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REFERENCE LINKING PLATFORM OF KOREA S&T JOURNALS
> Journal Vol & Issue
Journal of The Korean Association For Science Education
Journal Basic Information
Journal DOI :
The Korean Association for Research In Science Education
Editor in Chief :
Volume & Issues
Volume 27, Issue 9 - Dec 2007
Volume 27, Issue 8 - Nov 2007
Volume 27, Issue 6 - Oct 2007
Volume 27, Issue 7 - Oct 2007
Volume 27, Issue 5 - Aug 2007
Volume 27, Issue 4 - Apr 2007
Volume 27, Issue 3 - Apr 2007
Volume 27, Issue 2 - Mar 2007
Volume 27, Issue 1 - Feb 2007
Selecting the target year
When do Children form Views about Origins, and what Factors Affect the Formation of These Views?
Cho, Jung-Il ; Choi, Gyu-Shik ;
Journal of The Korean Association For Science Education, volume 27, issue 6, 2007, Pages 465~476
Whether and when naturalistic or supernaturalistic explanations of the origins of sun and earth, humans, life and species change with development was explored in a questionnaire and interviews with 32 first graders and 32 second graders, and in a questionnaire with 34 third graders, 32 sixth graders and 38 eighth graders. Participants were also asked about factors affecting their explanations in the questionnaires. Even the first and second graders could consistently provide supernaturalistic or naturalistic explanations on both the origins of sun and earth, and of humans. There was an age-related developmental shift from supernaturalistic to naturalistic explanation. As for origins of species, most of the first and second graders held the spontaneous generationist explanation, and after the third grade their views divided into evolutionist and creationist explanations. Students' explanations of species origins were established by the sixth grade through a transitional stage in the third grade. At the first and second grade levels, books and the children's own reasoning mainly influenced the views of origins, whereas parents and school were not perceived as being important. For the third graders and higher-grade levels, several factors, including parents and religion, were perceived as being important. These results show that explanations of origins start to develop earlier than or during the first grade, and are established by the sixth grade; moreover, the formation of these views is affected by several factors in addition to development.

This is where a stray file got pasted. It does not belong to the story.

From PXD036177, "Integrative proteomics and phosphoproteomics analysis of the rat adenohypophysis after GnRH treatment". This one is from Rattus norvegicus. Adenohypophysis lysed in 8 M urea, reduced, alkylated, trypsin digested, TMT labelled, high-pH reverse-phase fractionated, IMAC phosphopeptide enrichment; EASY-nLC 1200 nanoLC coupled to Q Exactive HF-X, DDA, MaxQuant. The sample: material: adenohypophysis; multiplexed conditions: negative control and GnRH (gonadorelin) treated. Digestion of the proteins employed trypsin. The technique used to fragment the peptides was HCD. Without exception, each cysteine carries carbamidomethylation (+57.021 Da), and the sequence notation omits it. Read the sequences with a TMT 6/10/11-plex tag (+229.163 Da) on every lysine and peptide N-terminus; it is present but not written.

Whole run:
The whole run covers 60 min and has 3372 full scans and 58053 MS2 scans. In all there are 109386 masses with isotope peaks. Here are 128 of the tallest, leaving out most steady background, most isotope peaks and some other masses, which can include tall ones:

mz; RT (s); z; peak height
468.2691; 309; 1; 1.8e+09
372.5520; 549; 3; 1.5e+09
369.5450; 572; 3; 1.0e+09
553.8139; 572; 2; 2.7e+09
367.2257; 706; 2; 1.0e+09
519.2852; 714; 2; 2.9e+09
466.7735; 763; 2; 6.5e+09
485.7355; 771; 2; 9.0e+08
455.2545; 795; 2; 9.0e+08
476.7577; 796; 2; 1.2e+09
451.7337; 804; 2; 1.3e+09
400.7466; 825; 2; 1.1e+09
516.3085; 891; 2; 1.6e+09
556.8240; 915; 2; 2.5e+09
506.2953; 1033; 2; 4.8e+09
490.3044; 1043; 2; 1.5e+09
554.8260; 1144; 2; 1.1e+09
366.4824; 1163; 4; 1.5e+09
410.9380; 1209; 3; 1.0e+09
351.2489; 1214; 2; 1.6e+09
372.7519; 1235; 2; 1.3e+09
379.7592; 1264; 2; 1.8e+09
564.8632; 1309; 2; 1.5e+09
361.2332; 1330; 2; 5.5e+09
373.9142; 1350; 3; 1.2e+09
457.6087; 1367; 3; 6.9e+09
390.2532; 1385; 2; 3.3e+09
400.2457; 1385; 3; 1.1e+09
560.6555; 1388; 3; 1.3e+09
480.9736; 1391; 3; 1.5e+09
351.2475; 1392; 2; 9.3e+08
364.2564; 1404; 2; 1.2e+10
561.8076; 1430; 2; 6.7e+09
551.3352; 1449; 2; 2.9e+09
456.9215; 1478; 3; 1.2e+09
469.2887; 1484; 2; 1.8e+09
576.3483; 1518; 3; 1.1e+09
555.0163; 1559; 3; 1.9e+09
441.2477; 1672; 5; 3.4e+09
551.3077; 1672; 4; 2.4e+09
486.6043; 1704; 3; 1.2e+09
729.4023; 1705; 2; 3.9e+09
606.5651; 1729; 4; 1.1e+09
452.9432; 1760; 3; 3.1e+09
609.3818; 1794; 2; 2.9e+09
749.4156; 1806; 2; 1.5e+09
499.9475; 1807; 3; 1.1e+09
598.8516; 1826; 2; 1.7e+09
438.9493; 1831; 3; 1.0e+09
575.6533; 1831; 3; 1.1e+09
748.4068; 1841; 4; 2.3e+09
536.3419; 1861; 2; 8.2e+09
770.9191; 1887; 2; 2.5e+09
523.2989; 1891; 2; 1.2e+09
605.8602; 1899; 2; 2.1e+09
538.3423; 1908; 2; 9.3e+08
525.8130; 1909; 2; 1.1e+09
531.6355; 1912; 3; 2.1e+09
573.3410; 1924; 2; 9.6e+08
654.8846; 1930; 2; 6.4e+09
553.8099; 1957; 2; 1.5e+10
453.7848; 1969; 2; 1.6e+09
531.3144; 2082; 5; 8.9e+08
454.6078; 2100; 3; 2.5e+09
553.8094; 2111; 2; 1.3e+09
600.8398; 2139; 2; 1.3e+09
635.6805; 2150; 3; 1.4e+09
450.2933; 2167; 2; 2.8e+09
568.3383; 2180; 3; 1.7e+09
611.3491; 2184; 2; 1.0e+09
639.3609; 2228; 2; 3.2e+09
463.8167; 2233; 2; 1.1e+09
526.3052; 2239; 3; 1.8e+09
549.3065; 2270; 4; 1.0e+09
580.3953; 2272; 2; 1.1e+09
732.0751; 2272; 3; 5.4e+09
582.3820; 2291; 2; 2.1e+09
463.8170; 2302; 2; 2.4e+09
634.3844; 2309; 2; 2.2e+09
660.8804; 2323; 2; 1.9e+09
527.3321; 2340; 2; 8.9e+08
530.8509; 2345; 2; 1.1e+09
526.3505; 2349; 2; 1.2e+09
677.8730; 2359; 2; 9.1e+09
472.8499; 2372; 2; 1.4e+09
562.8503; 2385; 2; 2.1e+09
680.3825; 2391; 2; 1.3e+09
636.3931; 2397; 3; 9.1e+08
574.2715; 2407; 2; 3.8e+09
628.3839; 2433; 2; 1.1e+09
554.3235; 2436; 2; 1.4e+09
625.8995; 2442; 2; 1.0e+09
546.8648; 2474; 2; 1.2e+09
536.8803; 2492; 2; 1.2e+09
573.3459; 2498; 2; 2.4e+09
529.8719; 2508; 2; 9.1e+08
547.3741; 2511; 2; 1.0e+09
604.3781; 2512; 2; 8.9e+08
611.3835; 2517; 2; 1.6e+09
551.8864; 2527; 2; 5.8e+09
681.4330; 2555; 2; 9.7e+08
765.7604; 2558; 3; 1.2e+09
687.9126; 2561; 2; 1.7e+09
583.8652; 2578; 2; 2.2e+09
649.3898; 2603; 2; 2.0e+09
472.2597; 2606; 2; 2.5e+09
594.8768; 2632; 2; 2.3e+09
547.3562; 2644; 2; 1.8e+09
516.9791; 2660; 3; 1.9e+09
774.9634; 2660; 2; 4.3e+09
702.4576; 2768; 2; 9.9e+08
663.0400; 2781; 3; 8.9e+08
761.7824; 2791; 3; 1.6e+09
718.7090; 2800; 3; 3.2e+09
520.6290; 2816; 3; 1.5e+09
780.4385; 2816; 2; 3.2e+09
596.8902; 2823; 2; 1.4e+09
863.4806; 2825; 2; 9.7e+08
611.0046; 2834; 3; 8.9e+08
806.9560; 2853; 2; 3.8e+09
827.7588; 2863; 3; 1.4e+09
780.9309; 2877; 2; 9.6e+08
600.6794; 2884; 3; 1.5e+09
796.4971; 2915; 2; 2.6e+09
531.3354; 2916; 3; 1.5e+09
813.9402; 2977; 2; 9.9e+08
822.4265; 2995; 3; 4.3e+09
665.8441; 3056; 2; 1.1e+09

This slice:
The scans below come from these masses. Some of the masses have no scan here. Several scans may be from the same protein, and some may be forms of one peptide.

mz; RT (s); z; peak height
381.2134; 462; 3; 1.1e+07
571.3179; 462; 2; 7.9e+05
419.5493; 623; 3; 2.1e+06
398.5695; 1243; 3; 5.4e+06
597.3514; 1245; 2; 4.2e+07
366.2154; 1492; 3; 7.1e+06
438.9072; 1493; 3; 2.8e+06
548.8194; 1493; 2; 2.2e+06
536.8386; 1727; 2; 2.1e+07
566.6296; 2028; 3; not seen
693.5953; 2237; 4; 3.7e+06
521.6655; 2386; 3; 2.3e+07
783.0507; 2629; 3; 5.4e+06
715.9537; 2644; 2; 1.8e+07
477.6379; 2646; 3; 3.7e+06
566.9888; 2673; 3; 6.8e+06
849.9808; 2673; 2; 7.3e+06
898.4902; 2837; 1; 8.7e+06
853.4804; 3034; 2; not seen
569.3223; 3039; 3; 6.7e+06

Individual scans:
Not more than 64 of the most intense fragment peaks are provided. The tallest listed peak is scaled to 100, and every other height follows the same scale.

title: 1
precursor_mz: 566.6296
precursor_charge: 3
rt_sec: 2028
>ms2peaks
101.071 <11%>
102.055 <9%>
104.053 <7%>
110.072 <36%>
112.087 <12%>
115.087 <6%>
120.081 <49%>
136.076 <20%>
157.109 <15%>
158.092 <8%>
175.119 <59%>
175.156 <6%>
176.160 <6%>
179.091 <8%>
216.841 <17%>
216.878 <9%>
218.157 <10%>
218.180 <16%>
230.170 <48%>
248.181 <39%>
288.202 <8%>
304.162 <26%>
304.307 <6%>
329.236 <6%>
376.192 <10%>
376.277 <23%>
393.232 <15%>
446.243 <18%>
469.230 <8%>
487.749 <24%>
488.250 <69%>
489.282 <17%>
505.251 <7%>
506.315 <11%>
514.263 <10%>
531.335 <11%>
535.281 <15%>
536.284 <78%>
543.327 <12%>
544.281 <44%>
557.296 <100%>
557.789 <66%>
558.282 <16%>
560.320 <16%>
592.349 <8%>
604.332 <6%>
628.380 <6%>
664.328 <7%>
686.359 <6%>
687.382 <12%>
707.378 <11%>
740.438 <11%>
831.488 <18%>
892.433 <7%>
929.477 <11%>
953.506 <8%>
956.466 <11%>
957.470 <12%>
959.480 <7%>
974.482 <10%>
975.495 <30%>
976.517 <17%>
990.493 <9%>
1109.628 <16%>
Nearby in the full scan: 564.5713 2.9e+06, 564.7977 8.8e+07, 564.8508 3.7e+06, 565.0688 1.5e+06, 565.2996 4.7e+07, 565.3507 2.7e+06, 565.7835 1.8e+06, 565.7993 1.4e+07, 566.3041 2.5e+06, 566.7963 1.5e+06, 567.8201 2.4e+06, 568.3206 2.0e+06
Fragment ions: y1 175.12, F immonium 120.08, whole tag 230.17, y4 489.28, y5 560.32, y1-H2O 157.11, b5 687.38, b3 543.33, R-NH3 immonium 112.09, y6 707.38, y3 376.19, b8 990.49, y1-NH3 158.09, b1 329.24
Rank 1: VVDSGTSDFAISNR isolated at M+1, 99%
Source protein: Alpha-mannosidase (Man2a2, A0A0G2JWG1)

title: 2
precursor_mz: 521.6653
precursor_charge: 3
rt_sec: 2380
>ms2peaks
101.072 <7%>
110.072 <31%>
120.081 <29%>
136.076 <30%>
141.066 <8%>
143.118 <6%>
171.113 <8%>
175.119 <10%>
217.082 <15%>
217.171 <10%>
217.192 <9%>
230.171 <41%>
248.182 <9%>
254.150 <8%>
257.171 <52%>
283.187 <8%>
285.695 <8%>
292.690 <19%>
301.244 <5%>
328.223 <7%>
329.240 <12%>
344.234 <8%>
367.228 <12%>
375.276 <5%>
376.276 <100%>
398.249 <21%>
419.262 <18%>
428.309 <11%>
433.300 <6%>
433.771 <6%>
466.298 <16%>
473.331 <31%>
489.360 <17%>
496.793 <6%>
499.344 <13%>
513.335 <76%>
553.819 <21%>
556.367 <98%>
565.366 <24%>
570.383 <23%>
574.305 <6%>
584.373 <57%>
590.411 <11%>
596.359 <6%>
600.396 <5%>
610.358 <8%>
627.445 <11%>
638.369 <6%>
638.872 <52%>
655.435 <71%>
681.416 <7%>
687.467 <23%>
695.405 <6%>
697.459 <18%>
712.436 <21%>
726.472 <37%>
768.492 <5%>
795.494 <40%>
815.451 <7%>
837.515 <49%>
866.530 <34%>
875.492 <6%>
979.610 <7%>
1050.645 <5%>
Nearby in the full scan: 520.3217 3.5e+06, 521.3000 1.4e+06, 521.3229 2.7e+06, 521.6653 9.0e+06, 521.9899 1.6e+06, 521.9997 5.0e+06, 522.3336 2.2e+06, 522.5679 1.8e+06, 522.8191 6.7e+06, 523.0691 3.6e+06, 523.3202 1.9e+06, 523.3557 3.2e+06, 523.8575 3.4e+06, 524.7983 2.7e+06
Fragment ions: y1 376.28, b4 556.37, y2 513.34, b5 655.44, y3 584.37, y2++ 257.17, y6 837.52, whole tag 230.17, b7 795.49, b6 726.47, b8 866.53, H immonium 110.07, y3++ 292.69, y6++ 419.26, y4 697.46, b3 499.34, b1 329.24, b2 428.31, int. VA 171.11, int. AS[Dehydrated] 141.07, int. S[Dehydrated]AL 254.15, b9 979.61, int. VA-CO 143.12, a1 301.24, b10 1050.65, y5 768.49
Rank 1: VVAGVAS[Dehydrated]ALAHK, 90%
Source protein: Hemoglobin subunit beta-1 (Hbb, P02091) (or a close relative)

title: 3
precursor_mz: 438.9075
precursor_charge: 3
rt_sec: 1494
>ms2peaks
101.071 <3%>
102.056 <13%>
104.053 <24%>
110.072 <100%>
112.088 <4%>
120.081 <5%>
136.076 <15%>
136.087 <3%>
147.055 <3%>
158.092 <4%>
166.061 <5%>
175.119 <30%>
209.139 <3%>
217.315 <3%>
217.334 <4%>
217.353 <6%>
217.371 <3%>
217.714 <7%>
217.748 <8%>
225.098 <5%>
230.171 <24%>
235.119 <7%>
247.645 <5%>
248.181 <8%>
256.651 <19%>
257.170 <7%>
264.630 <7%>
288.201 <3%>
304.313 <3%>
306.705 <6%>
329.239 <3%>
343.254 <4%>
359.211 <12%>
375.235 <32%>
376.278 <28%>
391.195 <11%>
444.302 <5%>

First Year Undergraduate Students' Difficulties with Ball-and-stick Molecular Models
Chue, Shien ; Kim, Chwee ; Tan, Daniel ;
Journal of The Korean Association For Science Education, volume 27, issue 6, 2007, Pages 477~487
Previous studies show that students have difficulties in understanding and using molecular visualization tools. This study focuses on the ways in which first year chemistry undergraduates use ball-and-stick molecular models to explain the concept of addition reaction and the difficulties that they face using the models. Video recordings of interviews with undergraduates manipulating ball-and-stick models to solve problems related to reaction mechanisms are analysed to determine if they are able to elucidate their understanding with use of models. The results showed that students have difficulties with viewing the ball-and-stick models from the proper perspective and understanding the relationship between the various structures that they have created using the models. They also find the use of ball-and-stick models tedious and prefer drawing molecular structures on paper to explain their ideas. Implications for the teaching using ball-and-stick molecular models are discussed.
How Many Korean Middle-school Students Find the Same Scientific Problem as Kepler Found in Optics and Physiology?
Kim, Young-Min ;
Journal of The Korean Association For Science Education, volume 27, issue 6, 2007, Pages 488~496
The aims of this study are to investigate how Kepler found a scientific problem for the retinal image theory and to investigate how Korean middle-school students respond when the same situation is applied to them. Kepler found the scientific problem in the eye vision through the critical analysis of contemporary theories of vision, based on his relevant knowledge of optics. When the same situation was applied to the Korean middle-school students, only a few students found the same scientific problem as Kepler. From the results, it is suggested that in developing creativity teaching materials, situations like Kepler's problem finding need to be included in programs.
Development of an Instrument for Measuring Affective Factors Regarding Conceptual Understanding in High School Physics
Kim, Min-Kee ; Ogawa, Masakata ;
Journal of The Korean Association For Science Education, volume 27, issue 6, 2007, Pages 497~509